Enclosed Electric Motorcycle An Industry Changer?

Editor’s Note: EarthTechling is proud to repost this article courtesy of Txchnologist. Author credit goes to Matthew Van Dusen.

In the moments after Daniel Kim narrowly escaped from under the 500-pound Land Rover chassis that he was welding, he decided that he needed to rethink his ideas about vehicles.

This was in 2004 and Kim, a Land Rover mechanic in Portland, Ore., was trying to build the “perfect SUV” – capable of running on biodiesel, shorter, more rugged.

image via Lit Motors

“I started thinking about the reality of how we drive,” Kim, who is now the founder and CEO of San Francisco-based Lit Motors, said of the accident’s aftermath. “Seventy percent of people drive alone and, when they park, they waste space.”

In the two weeks following the incident, he conceived of an enclosed electric motorcycle that could protect people from the elements, go for hundreds of miles and be so stable it wouldn’t tip over. Kim recently showed off the fruit of his convalescence at Fortune magazine’s Brainstorm Green conference in Laguna Niguel, Calif.: the C-1.

“We’re making a safe motorcycle,” Kim said.

Cars, by Kim’s reckoning, are most often a waste of space and, for the most part, they’re terribly inefficient. Motorcyles are far more efficient but they’re dangerous.

The C1 is gyroscopically stabilized – sort of along the lines of a Segway – so it can’t tip over. It delivers 1,300-foot-pounds of torque and has about 200 miles of range or, as Lit employee Ryan James put it, “three times the range with one-third the battery requirement” of electric cars. A regenerative braking system helps goose the range and airbags protect the occupants.

The prototype on display at the Fortune conference, made of fiberglass, was stabilized by more prosaic means: a couple of supports kept it upright. But the crowd climbed into the cabin to enjoy Kim’s sleek invention nevertheless.

Much of the Lit team, including Kim, are graduates of the Rhode Island School of Design, and it shows in the surprisingly aggressive snub-nosed profile of the C-1.

The C-1 will set drivers back $24,000 and it won’t be ready for another 18 months.

The worldwide market for electric two wheeled vehicles is astronomical: the clean energy consultancy Pike Research estimated in 2011 that there would be 138 million electric motorcycles and scooters on the road by 2017, with heavy concentrations in China and southeast Asia. In the U.S., the vehicle would appeal to aging motorcyclists and people who wanted transport without owning a car.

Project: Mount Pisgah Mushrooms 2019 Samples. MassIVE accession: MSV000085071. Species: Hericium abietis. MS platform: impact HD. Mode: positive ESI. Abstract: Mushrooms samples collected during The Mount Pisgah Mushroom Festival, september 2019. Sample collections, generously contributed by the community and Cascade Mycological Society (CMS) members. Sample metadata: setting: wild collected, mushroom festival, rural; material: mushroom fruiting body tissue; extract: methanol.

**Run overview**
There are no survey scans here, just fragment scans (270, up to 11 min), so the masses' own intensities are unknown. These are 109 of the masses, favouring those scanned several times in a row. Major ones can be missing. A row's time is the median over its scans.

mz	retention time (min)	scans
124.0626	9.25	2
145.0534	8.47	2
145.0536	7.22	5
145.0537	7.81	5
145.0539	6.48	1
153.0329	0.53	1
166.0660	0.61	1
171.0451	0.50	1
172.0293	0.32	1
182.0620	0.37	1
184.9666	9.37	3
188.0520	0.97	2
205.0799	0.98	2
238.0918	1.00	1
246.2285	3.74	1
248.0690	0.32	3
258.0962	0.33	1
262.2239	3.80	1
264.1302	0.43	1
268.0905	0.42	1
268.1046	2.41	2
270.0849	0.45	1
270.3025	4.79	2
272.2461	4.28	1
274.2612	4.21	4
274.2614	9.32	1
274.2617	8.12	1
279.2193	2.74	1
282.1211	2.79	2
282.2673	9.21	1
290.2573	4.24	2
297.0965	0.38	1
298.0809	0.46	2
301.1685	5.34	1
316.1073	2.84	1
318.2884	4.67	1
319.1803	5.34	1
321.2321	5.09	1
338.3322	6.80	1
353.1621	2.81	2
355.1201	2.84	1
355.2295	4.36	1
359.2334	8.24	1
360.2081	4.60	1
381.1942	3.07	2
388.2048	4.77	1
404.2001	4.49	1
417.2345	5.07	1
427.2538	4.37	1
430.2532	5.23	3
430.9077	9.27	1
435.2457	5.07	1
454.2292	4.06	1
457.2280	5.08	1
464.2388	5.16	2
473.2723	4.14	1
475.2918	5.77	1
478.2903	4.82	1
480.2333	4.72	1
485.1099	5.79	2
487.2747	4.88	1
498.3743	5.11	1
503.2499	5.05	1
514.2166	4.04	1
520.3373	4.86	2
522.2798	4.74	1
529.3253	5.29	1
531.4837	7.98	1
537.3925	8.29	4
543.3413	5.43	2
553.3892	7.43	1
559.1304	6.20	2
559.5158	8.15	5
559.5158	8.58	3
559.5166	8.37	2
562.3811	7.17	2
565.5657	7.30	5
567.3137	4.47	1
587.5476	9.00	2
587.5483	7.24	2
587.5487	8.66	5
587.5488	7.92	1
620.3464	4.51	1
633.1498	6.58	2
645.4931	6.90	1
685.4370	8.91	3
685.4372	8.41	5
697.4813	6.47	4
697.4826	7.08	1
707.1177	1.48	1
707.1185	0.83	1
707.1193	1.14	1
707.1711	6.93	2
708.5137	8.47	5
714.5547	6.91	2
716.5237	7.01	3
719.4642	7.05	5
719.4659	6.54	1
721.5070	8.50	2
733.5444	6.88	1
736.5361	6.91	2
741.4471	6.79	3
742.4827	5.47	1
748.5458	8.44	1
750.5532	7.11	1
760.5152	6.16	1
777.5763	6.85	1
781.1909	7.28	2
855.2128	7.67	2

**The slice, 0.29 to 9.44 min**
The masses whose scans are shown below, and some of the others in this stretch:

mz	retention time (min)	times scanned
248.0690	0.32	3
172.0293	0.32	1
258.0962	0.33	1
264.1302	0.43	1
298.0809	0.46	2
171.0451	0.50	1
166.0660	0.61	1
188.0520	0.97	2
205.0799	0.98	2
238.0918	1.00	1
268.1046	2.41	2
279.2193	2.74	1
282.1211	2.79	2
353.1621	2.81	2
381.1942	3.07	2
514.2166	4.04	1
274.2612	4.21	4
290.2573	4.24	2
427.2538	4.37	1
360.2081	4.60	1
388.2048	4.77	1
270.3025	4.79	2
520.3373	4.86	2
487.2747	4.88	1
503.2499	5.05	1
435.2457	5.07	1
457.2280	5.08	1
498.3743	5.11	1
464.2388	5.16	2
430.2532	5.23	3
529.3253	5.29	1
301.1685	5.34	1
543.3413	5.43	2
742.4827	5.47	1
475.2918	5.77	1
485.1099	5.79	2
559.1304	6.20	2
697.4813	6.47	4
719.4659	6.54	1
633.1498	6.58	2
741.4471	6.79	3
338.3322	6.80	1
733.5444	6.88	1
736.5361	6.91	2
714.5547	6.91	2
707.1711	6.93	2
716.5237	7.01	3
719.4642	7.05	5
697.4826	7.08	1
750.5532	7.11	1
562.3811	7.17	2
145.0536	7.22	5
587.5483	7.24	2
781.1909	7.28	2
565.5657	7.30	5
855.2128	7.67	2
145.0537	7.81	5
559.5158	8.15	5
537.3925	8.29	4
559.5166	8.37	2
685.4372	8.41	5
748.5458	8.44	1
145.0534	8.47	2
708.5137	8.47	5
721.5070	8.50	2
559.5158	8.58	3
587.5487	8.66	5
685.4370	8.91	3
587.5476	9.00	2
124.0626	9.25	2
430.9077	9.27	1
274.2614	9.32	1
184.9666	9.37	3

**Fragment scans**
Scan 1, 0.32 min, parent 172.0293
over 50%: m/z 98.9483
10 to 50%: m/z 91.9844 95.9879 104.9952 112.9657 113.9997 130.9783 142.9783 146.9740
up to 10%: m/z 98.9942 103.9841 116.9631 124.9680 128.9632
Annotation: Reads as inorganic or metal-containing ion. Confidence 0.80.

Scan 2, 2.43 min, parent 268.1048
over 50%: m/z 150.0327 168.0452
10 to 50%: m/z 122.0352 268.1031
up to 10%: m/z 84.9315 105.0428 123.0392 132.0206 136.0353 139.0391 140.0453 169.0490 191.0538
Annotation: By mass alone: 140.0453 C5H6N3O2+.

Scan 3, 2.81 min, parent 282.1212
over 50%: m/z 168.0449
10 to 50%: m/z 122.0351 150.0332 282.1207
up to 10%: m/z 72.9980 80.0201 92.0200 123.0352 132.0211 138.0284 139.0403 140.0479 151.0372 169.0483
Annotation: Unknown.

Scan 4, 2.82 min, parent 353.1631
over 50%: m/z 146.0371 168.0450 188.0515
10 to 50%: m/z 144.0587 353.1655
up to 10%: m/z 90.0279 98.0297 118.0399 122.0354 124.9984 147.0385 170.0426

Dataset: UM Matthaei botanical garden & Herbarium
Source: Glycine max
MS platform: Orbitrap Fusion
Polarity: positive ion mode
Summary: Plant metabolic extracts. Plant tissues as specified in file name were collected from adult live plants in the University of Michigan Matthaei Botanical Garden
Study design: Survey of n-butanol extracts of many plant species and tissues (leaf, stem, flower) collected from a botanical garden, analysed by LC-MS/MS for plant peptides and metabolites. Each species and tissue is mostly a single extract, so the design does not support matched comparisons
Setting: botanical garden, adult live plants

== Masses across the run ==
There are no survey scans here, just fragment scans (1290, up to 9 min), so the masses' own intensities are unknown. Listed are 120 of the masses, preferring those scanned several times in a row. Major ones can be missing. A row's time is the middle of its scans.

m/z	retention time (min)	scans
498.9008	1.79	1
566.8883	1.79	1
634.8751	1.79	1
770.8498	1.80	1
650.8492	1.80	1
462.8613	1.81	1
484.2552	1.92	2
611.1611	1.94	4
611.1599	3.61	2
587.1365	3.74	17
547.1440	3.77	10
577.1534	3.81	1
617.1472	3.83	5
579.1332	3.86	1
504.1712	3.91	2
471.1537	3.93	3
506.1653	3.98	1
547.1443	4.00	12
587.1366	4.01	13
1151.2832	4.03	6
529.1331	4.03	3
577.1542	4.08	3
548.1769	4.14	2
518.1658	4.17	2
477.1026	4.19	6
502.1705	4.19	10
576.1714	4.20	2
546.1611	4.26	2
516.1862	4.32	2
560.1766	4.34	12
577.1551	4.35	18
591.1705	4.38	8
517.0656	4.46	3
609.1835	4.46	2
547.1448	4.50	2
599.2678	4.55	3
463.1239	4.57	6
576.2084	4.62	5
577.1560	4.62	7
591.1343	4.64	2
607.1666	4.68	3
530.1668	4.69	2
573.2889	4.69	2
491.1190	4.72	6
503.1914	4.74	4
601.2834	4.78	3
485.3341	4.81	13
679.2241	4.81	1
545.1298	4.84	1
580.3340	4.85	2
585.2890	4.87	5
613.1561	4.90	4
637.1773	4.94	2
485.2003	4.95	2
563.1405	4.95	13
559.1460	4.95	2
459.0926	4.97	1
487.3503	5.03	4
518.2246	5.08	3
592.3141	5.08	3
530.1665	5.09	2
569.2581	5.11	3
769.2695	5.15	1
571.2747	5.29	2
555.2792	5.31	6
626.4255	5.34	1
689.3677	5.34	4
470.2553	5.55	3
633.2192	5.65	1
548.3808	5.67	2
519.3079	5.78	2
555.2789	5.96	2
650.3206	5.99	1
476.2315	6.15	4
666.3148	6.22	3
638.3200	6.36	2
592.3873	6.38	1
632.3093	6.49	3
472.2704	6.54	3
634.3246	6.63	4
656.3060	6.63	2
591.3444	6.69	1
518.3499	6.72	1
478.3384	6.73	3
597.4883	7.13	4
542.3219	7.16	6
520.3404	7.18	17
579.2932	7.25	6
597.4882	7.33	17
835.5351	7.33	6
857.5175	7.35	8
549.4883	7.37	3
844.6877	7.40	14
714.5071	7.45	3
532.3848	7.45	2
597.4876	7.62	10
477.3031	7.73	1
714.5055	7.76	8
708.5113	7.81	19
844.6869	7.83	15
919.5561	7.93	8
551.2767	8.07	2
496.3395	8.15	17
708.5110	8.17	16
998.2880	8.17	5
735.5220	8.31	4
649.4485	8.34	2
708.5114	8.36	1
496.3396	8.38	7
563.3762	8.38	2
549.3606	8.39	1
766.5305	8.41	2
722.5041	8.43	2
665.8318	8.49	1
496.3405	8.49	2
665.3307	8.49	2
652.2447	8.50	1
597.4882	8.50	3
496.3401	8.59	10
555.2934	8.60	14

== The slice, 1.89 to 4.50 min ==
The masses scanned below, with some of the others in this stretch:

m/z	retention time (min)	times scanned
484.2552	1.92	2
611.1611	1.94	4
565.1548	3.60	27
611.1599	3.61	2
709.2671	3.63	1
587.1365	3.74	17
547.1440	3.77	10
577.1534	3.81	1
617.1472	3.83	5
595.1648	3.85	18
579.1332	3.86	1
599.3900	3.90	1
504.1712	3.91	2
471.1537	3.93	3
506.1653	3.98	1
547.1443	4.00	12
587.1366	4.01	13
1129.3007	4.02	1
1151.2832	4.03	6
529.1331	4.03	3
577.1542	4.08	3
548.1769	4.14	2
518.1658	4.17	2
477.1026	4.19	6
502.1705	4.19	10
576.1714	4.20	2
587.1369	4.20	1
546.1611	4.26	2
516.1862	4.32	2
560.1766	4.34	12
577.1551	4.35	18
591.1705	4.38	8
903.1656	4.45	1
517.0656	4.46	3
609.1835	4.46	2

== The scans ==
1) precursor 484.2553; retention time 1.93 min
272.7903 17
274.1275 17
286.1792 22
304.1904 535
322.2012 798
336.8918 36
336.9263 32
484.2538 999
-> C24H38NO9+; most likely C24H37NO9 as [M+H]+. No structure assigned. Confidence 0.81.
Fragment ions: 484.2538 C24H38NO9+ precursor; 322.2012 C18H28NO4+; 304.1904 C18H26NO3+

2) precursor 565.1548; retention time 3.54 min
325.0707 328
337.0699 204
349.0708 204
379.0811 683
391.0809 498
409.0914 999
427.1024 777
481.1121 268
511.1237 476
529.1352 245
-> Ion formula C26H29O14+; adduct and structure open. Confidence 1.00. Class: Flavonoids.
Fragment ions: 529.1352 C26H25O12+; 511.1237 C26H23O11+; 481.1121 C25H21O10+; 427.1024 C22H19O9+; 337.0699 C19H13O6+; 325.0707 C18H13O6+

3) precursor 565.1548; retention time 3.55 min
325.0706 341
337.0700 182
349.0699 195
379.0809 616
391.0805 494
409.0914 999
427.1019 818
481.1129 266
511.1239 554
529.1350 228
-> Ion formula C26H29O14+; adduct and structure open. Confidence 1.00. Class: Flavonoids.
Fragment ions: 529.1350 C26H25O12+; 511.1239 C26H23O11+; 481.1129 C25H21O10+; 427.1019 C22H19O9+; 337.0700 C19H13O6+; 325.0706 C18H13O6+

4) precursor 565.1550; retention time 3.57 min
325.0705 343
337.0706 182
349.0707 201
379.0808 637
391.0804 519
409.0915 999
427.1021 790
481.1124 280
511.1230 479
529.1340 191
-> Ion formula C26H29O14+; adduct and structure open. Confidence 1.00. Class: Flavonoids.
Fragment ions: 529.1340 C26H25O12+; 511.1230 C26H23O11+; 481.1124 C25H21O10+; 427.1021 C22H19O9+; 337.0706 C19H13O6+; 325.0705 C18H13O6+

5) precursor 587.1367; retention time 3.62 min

But for Kim, the C-1 is more than a mass-market play; he thinks vehicles should be exciting. Lit’s website brands it “a rolling smartphone” and Kim himself describes it as an app that could be programmed to pop wheelies, corkscrews and other BMX tricks.

“Why not?” Kim said. “The sky’s the limit.”

Much remains to be done before the vehicle can ply the roads and others have failed on the path before, notably the SAM electric motorcyle developed by the Swiss company Cree.

But Kim’s vision has already taken him this far from his near-fatal accident.

“This is exactly what I wanted,” he said.

Txchnologist is an online magazine created in partnership with GE. We offer an optimistic, but not utopian, take on the future and humanity’s ability to tackle the great challenges of our era through industry, technology and ingenuity. We examine ideas that will shape societies, from the developing world to our frenetic and growing cities.

    • Mark Fabian

      Great idea, but $24K is a bit out of reach for the masses who would use a single-seater.  Would 2 wheels in the rear eliminate the need for a gyro?  Can the price be brought down to around $5K?  Otherwise, something like the semi-enclosed AutoMOTO gas or electric vehicle would be a better choice.  Also, does the C-1 have the torque to negotiate steep and hilly terrain?

      • It’s true, $24K isn’t cheap – though brand-new technology never is. However, as we scale up to larger production runs, the price will drop to $16K and eventually $12K. We’re not interested in a “luxury only” model – we want to see our vehicle everywhere!

        The gyro does much more than just keep the vehicle upright at stop lights – it is the primary safety feature as well. The gyros put out 1300 ft-lbs of torque, which will keep the vehicle upright even in a collision. A three-wheeled design without gyros would not have any added safety, and a three-wheeled design with gyros would be much less efficient than a two-wheeled design.

        And yes, the C-1 will absolutely drive well in steep and hilly terrain. The in-hub, direct-drive motors are quite powerful, with a lot of torque.

    • fabulous

    • I want one. A proper segue from the Segway. This bike must be made. If Lit Motors doesn’t have the resources for test, production, marketing, etc- I do hope that someone makes a call to Tesla. I just photoshopped one of these next to a Tesla S. Wow. Quite the pair.